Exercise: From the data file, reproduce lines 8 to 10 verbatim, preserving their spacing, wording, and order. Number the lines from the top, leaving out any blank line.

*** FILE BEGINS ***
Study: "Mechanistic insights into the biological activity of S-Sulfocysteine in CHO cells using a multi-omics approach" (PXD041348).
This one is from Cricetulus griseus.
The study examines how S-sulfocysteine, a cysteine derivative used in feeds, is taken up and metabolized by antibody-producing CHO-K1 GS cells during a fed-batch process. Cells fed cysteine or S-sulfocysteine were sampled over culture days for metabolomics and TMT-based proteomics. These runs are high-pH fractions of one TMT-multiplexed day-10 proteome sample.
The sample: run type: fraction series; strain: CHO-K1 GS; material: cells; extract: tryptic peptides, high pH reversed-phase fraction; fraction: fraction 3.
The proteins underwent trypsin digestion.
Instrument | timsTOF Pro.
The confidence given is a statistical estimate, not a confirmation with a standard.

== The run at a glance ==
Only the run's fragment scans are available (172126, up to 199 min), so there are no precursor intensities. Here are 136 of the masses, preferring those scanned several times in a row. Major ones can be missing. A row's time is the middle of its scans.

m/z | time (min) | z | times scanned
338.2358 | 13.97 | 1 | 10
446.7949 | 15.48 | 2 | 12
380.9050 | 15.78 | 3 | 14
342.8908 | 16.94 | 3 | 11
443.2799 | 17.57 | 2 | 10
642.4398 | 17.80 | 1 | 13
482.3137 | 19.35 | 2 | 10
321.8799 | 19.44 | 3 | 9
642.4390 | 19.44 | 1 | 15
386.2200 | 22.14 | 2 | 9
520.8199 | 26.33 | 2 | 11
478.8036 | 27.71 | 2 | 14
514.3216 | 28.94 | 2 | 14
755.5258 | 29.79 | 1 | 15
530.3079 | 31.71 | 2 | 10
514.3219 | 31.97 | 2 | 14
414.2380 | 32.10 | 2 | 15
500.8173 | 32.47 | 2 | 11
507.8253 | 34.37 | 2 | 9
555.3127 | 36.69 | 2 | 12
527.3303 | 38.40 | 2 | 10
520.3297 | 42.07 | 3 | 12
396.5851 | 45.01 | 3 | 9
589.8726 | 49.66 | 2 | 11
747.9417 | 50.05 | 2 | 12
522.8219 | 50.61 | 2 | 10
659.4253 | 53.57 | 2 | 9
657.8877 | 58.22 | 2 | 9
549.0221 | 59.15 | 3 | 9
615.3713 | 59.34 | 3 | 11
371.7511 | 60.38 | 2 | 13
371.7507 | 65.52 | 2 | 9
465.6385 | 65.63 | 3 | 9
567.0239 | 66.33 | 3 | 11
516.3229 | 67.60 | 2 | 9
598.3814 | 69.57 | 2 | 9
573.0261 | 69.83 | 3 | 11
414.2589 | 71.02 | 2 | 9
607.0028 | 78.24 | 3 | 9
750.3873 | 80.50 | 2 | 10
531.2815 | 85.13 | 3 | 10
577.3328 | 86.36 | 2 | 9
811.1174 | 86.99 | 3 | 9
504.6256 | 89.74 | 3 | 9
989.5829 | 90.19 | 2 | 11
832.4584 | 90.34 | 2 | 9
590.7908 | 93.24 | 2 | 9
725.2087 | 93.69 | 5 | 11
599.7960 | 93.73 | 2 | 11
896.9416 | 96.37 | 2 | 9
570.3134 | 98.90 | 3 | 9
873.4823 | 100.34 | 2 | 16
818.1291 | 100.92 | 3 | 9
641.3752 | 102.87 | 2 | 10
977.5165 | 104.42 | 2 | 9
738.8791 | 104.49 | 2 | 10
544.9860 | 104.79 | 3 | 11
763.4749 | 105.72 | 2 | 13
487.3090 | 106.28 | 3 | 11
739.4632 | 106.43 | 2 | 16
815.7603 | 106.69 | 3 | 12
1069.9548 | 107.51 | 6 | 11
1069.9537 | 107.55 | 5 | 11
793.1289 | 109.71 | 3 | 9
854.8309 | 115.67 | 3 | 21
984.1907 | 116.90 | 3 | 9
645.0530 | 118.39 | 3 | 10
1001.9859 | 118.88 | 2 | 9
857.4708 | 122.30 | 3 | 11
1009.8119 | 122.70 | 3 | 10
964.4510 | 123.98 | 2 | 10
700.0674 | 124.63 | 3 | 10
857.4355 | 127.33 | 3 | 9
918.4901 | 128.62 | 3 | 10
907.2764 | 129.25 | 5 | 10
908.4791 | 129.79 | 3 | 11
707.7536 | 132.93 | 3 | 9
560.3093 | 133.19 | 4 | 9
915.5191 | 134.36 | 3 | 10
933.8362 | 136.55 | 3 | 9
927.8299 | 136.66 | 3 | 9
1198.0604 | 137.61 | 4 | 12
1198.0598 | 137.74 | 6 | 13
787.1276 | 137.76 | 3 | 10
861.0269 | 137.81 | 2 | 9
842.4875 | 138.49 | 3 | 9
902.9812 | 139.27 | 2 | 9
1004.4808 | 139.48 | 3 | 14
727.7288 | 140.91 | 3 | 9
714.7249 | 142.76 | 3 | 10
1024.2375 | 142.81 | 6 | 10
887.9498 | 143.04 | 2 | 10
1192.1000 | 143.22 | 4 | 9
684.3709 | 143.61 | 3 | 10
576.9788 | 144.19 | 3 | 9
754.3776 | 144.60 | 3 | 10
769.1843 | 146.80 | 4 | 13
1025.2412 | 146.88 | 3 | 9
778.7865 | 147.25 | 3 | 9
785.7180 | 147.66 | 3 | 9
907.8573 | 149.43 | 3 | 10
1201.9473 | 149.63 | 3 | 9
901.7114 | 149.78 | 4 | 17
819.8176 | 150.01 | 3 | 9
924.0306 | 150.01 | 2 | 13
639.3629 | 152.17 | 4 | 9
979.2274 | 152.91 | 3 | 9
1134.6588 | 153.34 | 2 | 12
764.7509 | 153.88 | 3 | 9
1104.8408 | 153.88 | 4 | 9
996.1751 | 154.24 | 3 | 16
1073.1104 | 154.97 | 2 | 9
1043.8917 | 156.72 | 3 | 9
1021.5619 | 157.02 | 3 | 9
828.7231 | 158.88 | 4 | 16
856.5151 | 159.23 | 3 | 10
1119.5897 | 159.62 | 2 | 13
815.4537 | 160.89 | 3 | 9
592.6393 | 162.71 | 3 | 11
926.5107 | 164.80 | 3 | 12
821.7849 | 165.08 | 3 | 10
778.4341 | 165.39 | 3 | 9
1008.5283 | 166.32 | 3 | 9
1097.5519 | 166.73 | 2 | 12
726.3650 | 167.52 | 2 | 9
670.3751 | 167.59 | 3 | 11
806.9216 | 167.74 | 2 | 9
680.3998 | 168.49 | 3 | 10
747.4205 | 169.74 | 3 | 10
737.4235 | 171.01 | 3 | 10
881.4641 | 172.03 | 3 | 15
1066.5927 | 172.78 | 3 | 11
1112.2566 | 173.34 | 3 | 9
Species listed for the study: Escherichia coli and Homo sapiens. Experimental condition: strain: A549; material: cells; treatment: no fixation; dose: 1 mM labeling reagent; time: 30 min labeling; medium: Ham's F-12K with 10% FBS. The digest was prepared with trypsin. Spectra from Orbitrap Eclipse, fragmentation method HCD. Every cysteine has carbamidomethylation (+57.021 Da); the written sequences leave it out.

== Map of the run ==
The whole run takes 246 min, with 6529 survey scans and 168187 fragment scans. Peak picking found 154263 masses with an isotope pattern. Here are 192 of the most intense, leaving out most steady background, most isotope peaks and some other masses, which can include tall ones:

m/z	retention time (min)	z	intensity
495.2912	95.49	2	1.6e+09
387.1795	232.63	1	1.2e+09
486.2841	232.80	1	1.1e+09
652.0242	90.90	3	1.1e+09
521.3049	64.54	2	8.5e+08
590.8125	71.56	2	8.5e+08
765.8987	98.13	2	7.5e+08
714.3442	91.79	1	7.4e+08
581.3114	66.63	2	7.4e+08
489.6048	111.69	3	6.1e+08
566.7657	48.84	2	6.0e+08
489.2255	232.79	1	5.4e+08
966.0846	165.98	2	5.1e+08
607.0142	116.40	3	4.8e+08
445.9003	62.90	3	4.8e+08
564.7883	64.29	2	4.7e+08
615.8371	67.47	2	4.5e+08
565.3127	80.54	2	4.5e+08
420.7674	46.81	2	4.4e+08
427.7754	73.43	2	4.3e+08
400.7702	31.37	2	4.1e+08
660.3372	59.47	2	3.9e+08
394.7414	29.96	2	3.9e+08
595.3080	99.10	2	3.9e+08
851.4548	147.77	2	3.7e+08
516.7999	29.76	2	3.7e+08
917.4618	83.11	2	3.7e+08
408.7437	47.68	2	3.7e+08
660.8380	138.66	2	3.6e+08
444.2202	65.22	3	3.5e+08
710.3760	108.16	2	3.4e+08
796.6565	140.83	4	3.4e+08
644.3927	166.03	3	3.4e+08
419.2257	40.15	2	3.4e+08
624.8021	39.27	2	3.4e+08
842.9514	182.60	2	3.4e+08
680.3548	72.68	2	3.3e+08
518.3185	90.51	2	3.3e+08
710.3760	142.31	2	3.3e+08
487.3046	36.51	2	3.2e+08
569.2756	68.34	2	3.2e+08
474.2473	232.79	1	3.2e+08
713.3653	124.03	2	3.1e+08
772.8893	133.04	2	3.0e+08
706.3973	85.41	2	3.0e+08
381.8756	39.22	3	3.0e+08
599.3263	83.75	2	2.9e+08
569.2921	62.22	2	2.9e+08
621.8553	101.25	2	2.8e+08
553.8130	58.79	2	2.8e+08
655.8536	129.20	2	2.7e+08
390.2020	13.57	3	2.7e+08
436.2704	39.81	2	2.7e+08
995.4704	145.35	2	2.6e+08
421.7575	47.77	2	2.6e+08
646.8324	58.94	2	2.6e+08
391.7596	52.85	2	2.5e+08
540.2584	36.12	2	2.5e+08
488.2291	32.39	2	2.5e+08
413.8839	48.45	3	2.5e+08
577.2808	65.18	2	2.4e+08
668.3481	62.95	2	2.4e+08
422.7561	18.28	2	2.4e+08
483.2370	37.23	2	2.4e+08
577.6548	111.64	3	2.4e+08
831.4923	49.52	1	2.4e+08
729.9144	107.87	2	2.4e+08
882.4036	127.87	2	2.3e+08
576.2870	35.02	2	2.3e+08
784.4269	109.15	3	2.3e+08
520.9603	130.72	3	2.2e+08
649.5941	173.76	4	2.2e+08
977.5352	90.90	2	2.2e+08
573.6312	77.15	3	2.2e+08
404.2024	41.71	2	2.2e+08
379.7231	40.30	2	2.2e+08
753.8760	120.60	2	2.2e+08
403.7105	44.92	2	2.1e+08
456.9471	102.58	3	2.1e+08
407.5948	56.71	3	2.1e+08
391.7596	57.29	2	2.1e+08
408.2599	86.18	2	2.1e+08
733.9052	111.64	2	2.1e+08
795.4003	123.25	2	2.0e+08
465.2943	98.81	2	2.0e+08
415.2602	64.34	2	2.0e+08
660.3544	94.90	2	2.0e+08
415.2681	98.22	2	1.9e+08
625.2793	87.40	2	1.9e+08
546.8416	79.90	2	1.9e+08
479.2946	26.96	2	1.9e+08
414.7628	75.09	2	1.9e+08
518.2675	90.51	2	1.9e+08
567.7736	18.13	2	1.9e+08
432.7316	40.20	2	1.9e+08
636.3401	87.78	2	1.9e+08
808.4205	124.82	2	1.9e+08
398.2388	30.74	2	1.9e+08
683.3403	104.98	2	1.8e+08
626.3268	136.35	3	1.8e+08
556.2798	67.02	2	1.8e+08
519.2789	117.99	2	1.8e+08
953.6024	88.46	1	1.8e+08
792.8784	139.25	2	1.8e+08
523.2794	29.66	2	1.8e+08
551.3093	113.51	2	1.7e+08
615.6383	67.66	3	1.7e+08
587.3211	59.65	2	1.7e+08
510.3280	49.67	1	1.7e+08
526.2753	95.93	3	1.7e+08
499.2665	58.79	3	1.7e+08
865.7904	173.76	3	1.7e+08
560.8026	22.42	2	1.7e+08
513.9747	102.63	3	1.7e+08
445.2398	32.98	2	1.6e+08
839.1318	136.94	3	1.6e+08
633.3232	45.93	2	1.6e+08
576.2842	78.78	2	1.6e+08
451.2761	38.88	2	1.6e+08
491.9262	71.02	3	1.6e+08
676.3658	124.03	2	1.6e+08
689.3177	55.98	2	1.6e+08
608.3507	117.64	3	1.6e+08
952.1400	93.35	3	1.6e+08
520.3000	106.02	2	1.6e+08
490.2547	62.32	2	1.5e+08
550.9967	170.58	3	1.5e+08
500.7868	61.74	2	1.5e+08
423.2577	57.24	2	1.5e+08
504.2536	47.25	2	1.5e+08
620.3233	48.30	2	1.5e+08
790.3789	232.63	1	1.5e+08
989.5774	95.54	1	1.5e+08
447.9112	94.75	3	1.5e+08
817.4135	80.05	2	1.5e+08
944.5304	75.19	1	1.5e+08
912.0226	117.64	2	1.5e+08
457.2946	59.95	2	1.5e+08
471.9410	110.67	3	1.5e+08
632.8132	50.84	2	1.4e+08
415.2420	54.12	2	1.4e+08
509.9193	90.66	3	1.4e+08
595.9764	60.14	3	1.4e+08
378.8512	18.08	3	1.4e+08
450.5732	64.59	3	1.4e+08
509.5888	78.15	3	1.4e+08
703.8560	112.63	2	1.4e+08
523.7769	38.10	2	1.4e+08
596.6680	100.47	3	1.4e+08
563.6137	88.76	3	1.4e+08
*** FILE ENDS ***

== The run at a glance ==
Only the run's fragment scans are available (172126, up to 199 min), so there are no precursor intensities. Here are 136 of the masses, preferring those scanned several times in a row. Major ones can be missing. A row's time is the middle of its scans.

m/z | time (min) | z | times scanned